On Archives. One critical theorist of great note, up there with Jacques Derrida, asked me to write him a memo on “the archive”. I love archives as I do all research in primary source materials, and I did not know that “the archive” as such was under attack from both Left and Right. (Leftists claim that they are elite-controlled, hence exclude the good stuff—daily atrocities suffered by ordinary people– while one biographer of Joe McCarthy, M. Stanton Evans, is also suspicious, claiming that key documents have disappeared, owing to political hanky-panky from his enemies.)
After reading my memo in praise of archives, my friend confessed that just entering a library gives him panic attacks.

On Hitler. One Leninist read my original work on Hitler’s psyche and we met for coffee to discuss it. He excitedly told me that he agreed with Hitler on many points, but then telephoned me after I got home to deny that he had ever said such a thing. He sounded panicky, so I didn’t argue with him.

On lawlessness. I was advised (almost ordered) by one figure in the arts, to steal from some wealthy art collector so that I would have the experience of rejecting bourgeois rules and morality. This sort of duplicity was advocated by more than one lefty I knew, trying to draw me into opposition.

On fighting to win. I intuitively knew ahead of my firing as PD that it was about to happen as I would have nothing to do with the commandments of multiculturalism and populism, and warned my anti-imperialist supporters at KPFK on a Friday night that we should prepare to defend my job. Sure enough, I was fired the following Monday afternoon; we could have shut down several of the news rooms at Pacifica in protest, but the most action in the defense of the direction I was pushing the station was a letter-writing campaign. The President of the Pacifica station begged me to test the administrative procedures he had put in place, and, naively, I complied, but he still upheld “at will” firings–a no, no among labor activists. (It is interesting that this was in the midst of fund drive preparation in which the theme for the Fall Fund Drive was to be science versus myth.) I concluded that “the Left” at Pacifica was weaker than I am on my own. It was then that I went back to school to study witch hunts and the history of multiculturalism as social policy.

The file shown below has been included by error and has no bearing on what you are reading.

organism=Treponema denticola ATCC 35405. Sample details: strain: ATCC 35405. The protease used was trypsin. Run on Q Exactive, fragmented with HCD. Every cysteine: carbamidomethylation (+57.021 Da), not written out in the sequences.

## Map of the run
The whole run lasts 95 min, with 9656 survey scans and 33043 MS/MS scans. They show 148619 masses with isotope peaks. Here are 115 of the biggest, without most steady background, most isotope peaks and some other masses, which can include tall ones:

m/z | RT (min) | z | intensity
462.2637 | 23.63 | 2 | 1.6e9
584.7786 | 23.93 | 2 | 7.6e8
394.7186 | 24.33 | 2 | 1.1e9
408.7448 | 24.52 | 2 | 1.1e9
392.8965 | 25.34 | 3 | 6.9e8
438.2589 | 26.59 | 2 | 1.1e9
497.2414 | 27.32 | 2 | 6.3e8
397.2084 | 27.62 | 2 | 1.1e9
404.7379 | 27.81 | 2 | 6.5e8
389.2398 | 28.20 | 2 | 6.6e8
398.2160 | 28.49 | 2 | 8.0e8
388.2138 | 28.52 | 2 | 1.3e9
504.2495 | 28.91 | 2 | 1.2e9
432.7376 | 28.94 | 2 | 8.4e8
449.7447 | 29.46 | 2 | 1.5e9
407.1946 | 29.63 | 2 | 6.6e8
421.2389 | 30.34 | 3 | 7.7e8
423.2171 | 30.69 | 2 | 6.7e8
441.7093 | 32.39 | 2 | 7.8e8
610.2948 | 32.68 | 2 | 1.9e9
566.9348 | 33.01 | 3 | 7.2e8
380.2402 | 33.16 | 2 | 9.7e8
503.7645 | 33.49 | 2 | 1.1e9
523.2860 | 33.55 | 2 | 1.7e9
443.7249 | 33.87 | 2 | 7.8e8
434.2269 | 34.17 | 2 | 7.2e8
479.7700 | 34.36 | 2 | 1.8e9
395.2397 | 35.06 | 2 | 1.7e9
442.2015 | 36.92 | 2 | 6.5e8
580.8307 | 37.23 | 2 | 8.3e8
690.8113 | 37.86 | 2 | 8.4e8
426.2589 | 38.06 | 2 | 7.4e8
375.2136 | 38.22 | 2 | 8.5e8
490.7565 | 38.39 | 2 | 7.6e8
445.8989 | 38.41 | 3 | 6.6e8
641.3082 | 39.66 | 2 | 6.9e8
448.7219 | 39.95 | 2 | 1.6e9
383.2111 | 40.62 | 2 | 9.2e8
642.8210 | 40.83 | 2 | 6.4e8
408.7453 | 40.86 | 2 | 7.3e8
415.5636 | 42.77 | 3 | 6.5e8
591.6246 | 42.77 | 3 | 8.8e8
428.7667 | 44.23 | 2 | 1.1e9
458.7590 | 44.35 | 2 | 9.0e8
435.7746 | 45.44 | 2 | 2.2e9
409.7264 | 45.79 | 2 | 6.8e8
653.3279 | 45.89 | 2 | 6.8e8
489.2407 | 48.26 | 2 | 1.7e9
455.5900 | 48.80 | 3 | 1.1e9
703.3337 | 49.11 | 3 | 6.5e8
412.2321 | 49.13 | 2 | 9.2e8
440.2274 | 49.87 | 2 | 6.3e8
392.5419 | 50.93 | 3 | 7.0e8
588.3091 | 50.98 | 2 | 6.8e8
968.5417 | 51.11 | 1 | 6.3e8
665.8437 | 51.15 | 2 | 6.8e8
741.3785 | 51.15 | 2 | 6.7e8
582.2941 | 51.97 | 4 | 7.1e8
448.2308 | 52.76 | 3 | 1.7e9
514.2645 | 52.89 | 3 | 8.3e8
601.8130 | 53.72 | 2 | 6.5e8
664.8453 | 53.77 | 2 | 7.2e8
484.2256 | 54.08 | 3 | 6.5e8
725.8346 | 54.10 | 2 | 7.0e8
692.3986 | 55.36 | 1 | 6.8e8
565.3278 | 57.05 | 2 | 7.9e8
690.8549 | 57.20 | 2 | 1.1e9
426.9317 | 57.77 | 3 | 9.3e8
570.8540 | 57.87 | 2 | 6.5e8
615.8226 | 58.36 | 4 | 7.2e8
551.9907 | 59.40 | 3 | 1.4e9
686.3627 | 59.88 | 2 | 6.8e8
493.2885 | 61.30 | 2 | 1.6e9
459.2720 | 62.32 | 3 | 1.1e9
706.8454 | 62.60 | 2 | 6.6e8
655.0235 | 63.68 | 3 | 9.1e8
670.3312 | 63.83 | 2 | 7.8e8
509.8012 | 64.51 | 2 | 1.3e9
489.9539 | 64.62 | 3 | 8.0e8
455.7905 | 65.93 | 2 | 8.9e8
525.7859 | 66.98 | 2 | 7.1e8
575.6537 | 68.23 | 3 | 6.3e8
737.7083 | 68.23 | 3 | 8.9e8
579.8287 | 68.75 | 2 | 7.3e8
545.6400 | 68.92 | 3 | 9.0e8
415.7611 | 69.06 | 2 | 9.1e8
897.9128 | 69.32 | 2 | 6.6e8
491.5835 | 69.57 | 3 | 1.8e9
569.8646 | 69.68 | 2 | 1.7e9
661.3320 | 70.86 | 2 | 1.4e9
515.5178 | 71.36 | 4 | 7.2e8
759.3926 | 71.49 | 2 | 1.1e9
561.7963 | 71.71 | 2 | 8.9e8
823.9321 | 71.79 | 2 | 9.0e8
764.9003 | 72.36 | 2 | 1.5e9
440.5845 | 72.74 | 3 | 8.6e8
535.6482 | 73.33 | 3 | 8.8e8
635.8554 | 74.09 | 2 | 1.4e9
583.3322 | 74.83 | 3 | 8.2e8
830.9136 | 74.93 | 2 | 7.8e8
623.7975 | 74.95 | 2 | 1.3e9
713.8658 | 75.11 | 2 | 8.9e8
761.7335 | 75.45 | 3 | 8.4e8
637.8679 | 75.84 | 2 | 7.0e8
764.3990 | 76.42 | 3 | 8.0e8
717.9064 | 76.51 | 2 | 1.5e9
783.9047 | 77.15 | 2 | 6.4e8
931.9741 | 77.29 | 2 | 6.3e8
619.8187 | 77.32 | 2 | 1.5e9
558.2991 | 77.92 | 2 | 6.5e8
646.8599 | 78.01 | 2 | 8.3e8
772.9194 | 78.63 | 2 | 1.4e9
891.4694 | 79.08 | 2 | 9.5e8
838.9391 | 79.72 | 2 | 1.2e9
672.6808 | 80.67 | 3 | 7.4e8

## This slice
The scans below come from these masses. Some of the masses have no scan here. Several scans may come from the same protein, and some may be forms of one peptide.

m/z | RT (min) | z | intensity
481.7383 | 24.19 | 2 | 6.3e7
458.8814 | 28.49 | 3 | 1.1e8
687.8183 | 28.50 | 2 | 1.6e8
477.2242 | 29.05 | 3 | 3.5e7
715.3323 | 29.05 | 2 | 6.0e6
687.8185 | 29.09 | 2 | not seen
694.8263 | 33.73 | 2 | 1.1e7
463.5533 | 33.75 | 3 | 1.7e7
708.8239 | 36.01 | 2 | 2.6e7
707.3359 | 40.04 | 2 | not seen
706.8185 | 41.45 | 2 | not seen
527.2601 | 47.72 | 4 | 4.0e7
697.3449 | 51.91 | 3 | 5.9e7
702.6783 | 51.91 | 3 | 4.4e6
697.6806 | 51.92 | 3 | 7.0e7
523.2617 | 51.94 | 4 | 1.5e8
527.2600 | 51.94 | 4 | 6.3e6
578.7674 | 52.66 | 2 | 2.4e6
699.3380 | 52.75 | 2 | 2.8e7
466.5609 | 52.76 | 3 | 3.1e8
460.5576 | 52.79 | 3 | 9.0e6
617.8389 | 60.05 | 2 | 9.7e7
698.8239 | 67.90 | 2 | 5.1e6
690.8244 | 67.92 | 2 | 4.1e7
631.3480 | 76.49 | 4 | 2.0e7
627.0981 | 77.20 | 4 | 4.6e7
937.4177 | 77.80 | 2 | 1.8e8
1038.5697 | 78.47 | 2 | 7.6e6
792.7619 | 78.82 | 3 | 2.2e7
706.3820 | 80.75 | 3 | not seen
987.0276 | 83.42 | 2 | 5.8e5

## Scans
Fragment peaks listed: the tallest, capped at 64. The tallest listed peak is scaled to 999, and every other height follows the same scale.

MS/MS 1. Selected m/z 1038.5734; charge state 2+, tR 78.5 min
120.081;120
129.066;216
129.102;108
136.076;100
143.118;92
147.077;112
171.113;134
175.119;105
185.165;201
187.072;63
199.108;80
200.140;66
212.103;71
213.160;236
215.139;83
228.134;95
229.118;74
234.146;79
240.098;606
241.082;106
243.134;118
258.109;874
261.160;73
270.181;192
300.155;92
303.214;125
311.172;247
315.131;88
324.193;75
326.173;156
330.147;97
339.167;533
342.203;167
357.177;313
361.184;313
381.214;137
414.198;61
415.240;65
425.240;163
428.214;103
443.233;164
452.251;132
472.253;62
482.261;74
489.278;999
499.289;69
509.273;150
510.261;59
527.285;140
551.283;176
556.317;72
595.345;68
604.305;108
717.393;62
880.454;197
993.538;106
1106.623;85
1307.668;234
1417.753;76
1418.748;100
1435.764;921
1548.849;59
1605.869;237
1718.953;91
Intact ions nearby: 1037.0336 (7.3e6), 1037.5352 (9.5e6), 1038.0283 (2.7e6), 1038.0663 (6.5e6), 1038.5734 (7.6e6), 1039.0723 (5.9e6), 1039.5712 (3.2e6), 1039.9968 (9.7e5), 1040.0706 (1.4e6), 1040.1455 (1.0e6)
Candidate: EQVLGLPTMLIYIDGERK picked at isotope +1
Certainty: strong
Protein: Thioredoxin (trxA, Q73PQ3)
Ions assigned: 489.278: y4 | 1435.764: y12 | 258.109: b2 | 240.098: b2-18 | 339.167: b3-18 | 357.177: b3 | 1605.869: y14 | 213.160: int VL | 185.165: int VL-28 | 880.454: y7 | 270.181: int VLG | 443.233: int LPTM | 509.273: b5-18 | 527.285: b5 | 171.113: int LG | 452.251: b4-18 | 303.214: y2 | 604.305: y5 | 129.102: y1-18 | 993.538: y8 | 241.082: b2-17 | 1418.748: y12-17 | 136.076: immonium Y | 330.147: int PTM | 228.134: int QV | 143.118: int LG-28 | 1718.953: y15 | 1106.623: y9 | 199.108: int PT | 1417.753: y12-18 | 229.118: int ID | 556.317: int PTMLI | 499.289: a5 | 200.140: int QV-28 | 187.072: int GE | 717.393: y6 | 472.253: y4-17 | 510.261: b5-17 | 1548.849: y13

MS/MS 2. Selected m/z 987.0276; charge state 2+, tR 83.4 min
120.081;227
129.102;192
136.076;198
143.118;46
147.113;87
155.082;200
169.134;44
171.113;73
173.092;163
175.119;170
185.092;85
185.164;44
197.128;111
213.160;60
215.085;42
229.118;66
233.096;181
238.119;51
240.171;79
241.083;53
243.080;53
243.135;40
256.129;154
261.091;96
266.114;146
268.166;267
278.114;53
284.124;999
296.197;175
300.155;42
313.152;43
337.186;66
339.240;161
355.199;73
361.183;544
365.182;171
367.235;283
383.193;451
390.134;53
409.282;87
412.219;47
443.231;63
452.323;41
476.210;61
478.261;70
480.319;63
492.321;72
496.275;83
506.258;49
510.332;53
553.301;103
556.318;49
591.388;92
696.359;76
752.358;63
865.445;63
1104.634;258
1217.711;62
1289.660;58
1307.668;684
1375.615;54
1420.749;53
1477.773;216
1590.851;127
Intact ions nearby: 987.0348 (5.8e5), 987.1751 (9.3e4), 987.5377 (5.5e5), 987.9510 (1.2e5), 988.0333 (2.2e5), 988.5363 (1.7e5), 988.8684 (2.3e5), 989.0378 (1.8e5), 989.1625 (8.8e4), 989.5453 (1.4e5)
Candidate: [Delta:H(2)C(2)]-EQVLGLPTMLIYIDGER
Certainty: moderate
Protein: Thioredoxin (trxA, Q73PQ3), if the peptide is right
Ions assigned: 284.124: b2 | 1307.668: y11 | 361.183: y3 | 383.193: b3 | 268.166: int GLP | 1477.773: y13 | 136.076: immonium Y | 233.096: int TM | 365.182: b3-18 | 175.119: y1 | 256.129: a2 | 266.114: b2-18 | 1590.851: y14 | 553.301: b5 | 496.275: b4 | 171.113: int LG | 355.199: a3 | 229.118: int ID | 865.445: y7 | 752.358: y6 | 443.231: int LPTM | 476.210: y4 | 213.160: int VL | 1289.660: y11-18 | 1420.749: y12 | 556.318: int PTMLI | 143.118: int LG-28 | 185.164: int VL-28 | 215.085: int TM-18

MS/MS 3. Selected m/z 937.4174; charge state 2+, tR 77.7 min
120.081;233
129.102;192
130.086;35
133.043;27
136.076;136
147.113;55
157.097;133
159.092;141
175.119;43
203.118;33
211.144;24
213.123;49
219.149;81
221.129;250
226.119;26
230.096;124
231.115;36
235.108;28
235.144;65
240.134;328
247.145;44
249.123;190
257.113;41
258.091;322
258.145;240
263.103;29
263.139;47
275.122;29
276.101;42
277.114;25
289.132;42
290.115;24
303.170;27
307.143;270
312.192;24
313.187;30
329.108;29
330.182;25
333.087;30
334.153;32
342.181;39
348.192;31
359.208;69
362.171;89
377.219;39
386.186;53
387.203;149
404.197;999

On switches. I had been a Democrat all my voting life, but as I read the critiques of academic neo-orthodoxy by David Horowitz and Peter Collier in the 1990s, I found their observations to be exactly accurate and in line with my own experience in graduate school—where I found myself highly critical of most of the lines handed down by senior faculty—most of whom were somewhere on the Left, either as left-feminists or as anti-Americans. Graduate school was no different than Pacifica Radio or other “liberal” institutions. I ran into David Horowitz on the street in Pacific Palisades where he was then living, and we struck up an acquaintance. When David H and his wife came to my book signing party in Brentwood (shortly after 9-11-2001), one former very prominent lefty faculty friend of mine was present and interrogated my sister regarding the anomaly of David H’s attendance. Sometime during that same period, another academic of the Left asked me if it was true that David H was a friend of mine. Neither of these scholars is speaking to me today. You can’t leave the mob.

Along these same lines, I unwarily told a mentor and close friend, a liberal, that I had voted for Bush in 2000 (on the theory that Al Gore was unstable and that “Dubya” was an acceptable alternative). I didn’t expect him to lash out at me, though, true to his self-image as a liberal, he did call me the next day to apologize for his harsh criticism. Things were never the same after that between us.

On schematic explanations for everything bad. It occurred to me after reviewing my disastrous attachments to persons on “the Left” that the attraction to Marxism and then Leninism on the part of my former friends was the simplicity of Marxist ideology. It was easy to master, and even the most sectarian memberships gave one a substitute family of like-minded individuals, all of whom were, in their own minds, morally and intellectually superior to the rest of America.

Real scholarship is messy, tentative, and you rarely know if your readings of documents or syntheses (narratives) of what really happened are even close to accuracy.